It’s no secret – banks have a reputation problem. No matter how convenient they make their service, or how much money they save for their customers, their issue will always be brand perception.

The tightrope for any brand is to ‘brag without bragging’ – trying to communicate what makes them special without patronising the audience. In regulated industries, this becomes an even greater challenge. Banks can’t actually say what they want to say. That makes it hard to control their reputation, and even harder to control their customers.

Banks have long been afraid of customer opinion – after all, it’s often come in the form of angry letters and public demonstrations.

If we can’t hand the banks our letter, we’ll tie it to a brick and throw it through the window. - Highlight to share -

Insert digital: things get a billion times worse. The lack of control is amplified, and negative sentiment floods the Internet. The punches are being thrown at a cowering opponent. In fact, that’s the real issue here: people don’t feel like banks want their input. It’s natural for us to want to express ourselves, but if we can’t hand the banks our letter, we’ll tie it to a brick and throw it through the window (figuratively of course).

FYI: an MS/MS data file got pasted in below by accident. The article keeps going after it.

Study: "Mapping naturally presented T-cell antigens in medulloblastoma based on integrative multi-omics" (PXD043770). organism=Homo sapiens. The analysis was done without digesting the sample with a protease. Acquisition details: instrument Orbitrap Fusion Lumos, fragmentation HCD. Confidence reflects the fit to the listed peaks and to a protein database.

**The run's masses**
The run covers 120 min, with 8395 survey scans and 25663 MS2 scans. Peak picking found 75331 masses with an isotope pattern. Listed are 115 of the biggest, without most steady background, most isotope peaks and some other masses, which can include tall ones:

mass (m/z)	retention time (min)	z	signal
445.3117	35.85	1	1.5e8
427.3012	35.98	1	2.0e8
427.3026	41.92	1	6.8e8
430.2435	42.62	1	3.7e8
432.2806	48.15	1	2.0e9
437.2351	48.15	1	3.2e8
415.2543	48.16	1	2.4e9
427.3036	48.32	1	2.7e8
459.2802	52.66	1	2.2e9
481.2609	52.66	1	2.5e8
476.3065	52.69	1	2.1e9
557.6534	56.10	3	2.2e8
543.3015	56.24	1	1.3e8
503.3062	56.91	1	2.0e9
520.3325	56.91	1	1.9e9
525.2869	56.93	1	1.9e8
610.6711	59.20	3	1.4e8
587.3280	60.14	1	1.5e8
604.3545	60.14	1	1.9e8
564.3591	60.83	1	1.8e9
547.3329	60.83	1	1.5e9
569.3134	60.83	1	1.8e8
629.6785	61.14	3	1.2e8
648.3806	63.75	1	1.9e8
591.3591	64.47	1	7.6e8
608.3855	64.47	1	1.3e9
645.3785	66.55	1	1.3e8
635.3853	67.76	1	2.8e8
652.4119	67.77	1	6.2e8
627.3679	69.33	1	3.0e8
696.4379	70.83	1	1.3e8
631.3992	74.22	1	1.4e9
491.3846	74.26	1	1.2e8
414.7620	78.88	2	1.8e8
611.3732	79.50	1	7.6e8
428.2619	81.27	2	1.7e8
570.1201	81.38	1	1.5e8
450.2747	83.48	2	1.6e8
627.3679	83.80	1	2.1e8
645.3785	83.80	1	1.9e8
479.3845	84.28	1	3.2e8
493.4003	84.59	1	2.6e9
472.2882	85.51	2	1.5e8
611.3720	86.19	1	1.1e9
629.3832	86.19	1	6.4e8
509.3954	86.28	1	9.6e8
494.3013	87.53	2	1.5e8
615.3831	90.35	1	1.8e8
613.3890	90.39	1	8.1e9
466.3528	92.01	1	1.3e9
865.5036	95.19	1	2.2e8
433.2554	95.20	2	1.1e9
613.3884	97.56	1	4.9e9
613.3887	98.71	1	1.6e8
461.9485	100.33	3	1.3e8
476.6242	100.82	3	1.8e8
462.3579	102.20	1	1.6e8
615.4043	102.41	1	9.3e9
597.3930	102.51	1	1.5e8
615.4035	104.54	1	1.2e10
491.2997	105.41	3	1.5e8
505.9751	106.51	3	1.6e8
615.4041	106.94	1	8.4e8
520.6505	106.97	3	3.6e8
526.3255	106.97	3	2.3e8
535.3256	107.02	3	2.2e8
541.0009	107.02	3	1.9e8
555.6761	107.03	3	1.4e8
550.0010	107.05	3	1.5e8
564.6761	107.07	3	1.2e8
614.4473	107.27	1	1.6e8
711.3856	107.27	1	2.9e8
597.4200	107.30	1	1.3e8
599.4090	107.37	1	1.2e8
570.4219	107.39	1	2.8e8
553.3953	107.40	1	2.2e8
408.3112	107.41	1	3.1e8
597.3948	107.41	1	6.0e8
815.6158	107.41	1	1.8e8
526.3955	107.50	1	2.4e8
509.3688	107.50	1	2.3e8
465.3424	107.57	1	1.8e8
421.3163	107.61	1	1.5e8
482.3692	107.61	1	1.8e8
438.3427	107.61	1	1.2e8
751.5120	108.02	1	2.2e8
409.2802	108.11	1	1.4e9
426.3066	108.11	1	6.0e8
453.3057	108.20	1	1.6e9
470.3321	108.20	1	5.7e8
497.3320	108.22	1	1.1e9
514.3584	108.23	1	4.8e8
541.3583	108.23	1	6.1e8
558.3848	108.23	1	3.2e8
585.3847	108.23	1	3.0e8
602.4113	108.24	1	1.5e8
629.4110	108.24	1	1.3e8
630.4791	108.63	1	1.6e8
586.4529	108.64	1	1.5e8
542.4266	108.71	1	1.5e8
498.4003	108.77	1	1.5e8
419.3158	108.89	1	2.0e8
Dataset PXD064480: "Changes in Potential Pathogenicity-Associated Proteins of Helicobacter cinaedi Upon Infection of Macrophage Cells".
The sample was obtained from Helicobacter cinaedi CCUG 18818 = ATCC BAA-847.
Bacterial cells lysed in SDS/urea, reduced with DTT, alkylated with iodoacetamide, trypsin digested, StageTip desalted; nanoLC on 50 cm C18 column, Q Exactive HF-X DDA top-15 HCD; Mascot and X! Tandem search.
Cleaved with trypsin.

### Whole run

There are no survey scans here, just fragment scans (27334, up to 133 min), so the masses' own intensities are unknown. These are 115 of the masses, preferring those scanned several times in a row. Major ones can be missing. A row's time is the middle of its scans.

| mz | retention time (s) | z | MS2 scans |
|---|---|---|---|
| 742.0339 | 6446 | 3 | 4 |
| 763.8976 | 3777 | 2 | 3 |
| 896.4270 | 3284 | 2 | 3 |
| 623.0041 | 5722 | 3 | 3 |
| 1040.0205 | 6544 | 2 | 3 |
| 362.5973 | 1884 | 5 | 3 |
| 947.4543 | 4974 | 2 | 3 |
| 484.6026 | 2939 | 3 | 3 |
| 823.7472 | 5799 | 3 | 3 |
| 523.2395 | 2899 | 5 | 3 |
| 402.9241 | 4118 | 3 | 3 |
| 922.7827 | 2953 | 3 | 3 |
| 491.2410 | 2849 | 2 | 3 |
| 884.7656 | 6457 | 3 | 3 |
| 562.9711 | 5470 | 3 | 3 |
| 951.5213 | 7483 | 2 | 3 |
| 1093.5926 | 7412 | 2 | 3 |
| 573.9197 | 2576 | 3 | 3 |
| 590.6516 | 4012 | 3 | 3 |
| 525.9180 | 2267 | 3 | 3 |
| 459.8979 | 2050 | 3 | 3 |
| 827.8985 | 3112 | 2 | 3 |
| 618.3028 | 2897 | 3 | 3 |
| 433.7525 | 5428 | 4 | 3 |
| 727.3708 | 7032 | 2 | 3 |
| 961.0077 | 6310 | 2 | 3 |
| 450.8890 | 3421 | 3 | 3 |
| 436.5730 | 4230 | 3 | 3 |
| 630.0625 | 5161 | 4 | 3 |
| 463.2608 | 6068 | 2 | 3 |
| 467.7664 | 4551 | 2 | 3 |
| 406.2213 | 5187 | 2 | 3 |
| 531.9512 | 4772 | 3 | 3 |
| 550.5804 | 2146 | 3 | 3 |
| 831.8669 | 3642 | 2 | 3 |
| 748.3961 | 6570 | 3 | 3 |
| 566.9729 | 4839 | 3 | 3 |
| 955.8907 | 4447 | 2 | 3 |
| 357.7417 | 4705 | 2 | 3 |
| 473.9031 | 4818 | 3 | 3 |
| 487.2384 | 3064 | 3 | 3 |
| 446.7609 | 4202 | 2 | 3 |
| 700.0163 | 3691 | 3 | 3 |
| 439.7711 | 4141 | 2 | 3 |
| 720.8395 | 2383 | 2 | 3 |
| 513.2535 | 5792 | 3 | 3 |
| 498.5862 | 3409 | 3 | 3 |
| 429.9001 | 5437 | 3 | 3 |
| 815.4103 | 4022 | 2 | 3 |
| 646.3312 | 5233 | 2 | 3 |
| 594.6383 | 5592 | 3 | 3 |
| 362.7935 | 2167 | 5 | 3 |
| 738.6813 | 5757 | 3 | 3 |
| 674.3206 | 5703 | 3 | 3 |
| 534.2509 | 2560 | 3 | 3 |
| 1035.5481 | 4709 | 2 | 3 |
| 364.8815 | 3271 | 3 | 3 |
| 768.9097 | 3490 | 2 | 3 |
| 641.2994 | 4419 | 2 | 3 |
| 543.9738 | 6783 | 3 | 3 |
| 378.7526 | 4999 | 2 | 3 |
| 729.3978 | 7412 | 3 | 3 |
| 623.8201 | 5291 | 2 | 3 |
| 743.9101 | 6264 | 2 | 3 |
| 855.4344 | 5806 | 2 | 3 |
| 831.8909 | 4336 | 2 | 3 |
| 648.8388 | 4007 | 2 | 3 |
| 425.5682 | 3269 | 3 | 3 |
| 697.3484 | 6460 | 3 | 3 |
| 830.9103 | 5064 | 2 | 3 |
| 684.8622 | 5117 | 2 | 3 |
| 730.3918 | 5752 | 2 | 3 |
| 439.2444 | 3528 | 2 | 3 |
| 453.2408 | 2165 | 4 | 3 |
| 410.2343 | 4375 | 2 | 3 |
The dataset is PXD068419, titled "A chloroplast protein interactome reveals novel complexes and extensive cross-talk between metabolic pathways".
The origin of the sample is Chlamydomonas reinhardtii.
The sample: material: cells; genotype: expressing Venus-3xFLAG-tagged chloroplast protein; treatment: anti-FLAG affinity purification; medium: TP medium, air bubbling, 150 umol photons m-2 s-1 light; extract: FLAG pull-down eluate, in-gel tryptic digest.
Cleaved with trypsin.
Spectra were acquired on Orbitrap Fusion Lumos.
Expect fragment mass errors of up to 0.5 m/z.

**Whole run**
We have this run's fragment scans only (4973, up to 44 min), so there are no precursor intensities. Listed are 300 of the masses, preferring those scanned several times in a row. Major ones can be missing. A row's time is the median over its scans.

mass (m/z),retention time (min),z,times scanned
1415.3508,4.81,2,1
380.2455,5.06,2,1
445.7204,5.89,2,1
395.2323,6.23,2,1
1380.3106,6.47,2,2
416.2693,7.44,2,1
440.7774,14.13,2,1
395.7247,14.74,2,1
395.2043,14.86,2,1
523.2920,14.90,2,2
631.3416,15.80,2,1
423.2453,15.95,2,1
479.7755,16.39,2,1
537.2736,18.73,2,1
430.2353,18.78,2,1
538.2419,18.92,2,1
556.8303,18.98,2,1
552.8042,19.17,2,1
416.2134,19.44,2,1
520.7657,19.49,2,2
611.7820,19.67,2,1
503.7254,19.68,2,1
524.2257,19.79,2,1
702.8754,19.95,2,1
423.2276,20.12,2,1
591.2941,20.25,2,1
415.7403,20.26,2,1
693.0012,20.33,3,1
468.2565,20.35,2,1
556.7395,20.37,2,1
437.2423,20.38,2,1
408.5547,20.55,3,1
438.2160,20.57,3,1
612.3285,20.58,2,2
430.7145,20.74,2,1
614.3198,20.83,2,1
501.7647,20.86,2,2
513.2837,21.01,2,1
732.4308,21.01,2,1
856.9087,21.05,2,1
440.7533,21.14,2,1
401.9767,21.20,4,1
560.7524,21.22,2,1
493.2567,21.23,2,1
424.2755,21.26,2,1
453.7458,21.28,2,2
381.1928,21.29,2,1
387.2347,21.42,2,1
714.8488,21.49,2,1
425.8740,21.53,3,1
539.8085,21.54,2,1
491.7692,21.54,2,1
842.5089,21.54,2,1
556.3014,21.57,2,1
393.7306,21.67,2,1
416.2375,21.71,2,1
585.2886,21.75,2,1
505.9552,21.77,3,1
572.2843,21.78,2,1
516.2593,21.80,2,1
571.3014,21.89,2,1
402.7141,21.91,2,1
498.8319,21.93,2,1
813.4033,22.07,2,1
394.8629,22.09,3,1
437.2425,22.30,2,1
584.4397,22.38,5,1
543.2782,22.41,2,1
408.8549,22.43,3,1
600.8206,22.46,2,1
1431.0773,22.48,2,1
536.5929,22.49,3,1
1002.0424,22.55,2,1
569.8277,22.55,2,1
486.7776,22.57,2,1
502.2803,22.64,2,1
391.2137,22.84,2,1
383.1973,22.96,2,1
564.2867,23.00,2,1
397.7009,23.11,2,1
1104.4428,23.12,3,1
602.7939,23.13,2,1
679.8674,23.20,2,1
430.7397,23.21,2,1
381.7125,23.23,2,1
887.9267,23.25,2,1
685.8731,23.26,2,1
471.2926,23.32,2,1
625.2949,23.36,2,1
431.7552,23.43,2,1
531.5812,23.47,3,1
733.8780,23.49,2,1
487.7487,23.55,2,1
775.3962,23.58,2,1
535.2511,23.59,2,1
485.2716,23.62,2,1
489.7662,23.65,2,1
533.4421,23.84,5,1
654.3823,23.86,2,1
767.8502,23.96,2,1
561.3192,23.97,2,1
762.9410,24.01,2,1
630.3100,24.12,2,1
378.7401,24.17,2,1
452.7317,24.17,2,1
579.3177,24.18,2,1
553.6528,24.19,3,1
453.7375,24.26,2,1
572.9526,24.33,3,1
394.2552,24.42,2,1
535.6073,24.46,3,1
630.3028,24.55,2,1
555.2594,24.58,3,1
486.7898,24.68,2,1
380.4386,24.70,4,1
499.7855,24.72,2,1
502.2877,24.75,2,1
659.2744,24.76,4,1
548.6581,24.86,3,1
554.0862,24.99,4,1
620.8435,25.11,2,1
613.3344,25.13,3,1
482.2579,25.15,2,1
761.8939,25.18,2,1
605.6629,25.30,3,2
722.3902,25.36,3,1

Learning from your customers is about more than just collecting data about what they buy. It needs to be more human than that. Typical analytics tell the “what”. It’s time for banks to ask “why”.

Learning from your customers is about more than just collecting data about what they buy. - Highlight to share -

There are avenues for customer connection beyond traditional advertising and marketing. Trying to fight regulatory rules – and the media – is an uphill (and expensive) battle.

Customers want a voice. They want not just to be heard, but to be listened to. An honest and open discussion, on their level, is the way to gain trust back.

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The trust account